Visi 2020.1 Automates Deburring Programming

The 2020.1 release of Visi mold and die software enhances the progressive die design processes and provides enhancements for the Reverse module.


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Visi 2020.1

The 2020.1 release of Visi mold and die software, available from Hexagon Manufacturing Intelligence, enhances the progressive die design processes and provides enhancements for the Reverse module. Upgrades to the new part unfolding feature provide the ability to work directly on the original solid model, support blanking functionality and manage parts with non-linear bends. Sheet metal part recognition provides an improved graphical representation of the part, analyzed by identifying bends, planar faces and features. 

Visi Product Manager Marco Cafasso says the major advantage of the new technology is the associativity provided with the original model during the die design process. “It allows the original part to be modified, and changes to be automatically propagated on the banked part. This new feature allows all the linked parts to be rebuilt in reference to a modification done to the original part.”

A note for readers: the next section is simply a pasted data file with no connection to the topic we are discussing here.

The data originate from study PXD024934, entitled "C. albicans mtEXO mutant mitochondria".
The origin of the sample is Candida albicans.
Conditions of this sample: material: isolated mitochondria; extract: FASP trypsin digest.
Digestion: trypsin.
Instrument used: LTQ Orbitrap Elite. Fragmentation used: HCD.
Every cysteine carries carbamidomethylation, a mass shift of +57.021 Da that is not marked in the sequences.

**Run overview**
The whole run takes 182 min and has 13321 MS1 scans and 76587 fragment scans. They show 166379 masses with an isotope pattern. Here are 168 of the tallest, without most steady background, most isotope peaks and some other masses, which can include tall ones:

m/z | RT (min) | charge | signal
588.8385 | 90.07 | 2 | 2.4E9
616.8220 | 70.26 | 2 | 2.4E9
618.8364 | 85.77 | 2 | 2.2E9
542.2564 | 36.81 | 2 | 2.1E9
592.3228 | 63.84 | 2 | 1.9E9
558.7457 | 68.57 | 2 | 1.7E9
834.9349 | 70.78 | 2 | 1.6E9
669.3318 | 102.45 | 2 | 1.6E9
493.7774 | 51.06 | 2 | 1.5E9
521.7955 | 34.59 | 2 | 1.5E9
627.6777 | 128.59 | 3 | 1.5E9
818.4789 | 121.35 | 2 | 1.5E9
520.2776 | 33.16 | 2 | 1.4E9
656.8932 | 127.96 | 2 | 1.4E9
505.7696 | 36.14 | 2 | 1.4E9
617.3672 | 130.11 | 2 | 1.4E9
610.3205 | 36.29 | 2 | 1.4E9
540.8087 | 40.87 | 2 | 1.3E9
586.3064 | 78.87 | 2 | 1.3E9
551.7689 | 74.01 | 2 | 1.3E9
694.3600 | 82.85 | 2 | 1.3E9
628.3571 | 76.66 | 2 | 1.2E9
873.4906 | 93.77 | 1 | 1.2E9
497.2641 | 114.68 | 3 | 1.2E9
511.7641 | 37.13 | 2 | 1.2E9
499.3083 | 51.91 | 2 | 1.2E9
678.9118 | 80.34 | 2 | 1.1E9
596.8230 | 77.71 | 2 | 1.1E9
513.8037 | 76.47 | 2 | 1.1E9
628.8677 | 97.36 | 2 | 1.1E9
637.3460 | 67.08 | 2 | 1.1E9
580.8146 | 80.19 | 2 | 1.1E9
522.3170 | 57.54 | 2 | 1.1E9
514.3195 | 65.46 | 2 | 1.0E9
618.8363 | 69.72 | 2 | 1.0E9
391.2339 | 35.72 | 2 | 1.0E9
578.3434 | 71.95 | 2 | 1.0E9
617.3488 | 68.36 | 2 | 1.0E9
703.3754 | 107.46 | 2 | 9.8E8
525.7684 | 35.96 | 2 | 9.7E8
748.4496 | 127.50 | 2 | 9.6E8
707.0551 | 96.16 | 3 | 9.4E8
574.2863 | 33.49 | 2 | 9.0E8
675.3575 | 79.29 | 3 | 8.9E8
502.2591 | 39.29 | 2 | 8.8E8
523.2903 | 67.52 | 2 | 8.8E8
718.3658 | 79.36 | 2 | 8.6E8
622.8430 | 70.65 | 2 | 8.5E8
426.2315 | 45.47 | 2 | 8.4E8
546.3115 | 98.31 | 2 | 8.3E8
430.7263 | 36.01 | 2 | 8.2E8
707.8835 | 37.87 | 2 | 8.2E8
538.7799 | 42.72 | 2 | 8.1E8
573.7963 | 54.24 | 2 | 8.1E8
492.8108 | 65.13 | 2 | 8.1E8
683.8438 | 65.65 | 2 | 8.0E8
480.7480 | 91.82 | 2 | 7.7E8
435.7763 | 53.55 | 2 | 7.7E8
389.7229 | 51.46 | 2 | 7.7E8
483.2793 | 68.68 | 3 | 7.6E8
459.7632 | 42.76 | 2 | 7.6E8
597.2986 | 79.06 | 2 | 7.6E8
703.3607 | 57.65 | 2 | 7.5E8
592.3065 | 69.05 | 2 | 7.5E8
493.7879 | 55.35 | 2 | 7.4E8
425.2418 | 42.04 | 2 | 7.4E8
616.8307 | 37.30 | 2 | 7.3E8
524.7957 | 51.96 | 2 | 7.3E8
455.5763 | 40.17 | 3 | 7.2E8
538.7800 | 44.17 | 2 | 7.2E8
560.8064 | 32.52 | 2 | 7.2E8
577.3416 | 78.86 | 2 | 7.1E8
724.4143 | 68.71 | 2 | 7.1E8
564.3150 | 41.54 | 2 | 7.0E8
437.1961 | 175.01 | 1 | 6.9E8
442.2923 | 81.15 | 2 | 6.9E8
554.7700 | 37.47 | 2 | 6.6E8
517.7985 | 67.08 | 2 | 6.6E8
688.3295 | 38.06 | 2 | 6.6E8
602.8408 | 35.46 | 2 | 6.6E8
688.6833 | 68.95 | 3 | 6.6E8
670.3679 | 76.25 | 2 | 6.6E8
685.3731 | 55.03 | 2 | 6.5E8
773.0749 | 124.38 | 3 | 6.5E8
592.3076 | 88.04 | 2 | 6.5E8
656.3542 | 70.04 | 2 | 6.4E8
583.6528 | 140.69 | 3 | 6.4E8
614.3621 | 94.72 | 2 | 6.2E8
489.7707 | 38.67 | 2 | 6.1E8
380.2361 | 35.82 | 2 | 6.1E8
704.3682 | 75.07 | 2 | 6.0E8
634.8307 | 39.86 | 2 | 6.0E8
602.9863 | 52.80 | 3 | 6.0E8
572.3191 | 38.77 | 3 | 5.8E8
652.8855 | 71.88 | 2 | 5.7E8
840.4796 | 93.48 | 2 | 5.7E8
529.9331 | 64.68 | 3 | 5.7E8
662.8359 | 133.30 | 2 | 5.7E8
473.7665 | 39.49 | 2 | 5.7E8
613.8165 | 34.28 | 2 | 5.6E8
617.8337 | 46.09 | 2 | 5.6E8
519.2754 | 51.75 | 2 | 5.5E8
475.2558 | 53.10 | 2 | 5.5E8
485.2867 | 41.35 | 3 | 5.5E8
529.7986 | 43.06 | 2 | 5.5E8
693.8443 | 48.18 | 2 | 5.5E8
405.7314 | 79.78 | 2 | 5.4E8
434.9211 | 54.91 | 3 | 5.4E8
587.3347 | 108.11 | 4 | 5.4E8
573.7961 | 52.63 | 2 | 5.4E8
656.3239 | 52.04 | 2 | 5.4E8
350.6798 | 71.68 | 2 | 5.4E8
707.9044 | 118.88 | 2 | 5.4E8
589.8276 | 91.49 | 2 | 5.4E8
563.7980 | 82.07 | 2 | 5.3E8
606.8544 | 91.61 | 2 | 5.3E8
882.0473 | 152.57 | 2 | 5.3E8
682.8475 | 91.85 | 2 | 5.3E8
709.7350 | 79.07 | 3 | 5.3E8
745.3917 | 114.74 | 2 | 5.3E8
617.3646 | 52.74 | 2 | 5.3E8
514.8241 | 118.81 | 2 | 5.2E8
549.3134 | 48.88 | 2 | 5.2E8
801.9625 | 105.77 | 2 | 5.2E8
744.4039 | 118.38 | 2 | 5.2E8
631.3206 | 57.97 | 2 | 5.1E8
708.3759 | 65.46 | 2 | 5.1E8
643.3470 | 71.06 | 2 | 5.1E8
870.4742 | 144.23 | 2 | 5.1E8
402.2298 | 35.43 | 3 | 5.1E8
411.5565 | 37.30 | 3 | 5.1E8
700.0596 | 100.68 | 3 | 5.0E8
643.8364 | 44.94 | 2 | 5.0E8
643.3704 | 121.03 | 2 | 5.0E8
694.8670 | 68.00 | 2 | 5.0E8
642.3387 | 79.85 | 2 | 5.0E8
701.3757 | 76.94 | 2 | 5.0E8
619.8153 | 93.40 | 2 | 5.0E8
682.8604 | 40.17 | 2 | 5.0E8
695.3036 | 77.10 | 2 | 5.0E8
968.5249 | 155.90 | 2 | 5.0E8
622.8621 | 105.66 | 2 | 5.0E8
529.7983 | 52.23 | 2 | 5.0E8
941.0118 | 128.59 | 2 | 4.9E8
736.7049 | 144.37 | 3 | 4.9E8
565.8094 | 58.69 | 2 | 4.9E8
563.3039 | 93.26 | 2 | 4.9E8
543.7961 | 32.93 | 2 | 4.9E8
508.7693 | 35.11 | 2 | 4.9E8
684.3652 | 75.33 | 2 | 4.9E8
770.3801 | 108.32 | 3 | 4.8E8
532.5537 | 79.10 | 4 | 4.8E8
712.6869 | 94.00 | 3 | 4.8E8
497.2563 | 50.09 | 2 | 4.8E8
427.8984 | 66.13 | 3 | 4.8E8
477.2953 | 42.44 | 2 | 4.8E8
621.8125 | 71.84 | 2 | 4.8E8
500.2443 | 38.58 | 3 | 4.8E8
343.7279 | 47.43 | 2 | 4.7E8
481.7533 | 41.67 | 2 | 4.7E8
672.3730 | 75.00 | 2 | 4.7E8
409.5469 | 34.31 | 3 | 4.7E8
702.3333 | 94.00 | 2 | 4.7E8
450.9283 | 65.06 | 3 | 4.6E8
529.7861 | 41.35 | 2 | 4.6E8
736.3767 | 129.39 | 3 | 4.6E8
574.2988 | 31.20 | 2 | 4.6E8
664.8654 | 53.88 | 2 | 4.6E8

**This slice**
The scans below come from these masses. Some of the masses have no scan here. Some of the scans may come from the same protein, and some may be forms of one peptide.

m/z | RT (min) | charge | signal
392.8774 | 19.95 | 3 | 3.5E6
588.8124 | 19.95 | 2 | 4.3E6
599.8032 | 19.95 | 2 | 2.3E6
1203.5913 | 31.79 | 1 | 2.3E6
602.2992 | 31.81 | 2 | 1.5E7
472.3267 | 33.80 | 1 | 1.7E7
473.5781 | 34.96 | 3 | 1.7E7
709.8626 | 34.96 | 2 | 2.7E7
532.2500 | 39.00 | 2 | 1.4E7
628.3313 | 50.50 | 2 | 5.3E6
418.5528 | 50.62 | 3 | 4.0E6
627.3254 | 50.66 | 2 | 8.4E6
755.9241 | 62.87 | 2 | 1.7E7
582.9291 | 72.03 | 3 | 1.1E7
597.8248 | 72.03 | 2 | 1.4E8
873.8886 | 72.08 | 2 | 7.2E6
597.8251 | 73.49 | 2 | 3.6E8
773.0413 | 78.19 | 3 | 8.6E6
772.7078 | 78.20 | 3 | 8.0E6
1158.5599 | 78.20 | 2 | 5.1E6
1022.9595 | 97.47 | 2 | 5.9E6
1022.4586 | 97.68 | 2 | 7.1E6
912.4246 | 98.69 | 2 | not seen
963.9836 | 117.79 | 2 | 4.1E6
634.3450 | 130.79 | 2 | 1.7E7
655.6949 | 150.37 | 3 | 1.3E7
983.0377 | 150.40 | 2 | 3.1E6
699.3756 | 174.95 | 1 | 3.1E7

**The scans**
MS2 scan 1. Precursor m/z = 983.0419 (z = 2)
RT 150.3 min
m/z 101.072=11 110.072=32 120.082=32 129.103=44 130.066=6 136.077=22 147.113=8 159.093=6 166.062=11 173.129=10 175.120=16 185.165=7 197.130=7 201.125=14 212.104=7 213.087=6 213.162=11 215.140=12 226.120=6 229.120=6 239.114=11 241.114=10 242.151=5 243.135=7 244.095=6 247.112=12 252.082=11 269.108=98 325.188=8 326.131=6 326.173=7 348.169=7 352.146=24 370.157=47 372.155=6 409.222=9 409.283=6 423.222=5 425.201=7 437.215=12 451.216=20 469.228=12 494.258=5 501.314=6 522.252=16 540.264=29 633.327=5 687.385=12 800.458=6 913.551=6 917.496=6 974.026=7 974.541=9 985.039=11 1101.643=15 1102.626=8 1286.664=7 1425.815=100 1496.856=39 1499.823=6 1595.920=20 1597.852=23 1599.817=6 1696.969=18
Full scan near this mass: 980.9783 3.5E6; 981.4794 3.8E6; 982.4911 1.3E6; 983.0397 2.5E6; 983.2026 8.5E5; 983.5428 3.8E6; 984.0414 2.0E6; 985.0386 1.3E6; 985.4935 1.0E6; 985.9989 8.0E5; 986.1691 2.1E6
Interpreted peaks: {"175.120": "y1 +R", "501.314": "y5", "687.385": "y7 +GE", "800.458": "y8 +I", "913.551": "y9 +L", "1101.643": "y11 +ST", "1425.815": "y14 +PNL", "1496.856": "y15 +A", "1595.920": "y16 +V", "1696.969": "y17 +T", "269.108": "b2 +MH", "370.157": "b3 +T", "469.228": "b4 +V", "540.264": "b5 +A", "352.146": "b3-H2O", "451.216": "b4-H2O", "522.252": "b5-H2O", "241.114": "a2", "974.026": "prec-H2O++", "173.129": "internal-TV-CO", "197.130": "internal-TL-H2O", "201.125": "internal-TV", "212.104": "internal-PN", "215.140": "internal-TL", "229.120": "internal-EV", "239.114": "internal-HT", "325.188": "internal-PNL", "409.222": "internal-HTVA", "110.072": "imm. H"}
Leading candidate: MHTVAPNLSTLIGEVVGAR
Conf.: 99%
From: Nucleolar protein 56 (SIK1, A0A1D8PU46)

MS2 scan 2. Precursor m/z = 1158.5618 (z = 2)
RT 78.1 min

The Reverse module has been enhanced with additional functionalities for both Reverse and Casting processes, including new features to support scanning and surfaces generation. “A new Best Fit feature aligns a stock model to the final solid model by setting tolerances on different faces,” says Mr. Cafasso. “This is useful for the casting market, as it allows the cast model to be scanned, achieving a best fit alignment with the final geometry, producing an optimized tool path with reduced machining time.” The stock model can then also be used for machining simulation purposes. 

The Compare feature has been improved to provide an enhanced graphical evaluation of the results, and to display distances between the scanned model and the final solid model. “The enhancements achieved provide quality improvements to both processes as well as time saving from the scanning to the manufacturing process.”

Visi’s deburring strategy creates a tool path to deburr the sharp edges of a workpiece with a spherical tool. The tool is positioned in the bi vector of the automatically detected sharp edges. Automatic tilting and linking is then applied to avoid collisions. “As the whole process is highly automated, this machining strategy significantly reduces deburring setup time,” says Mr. Cafasso.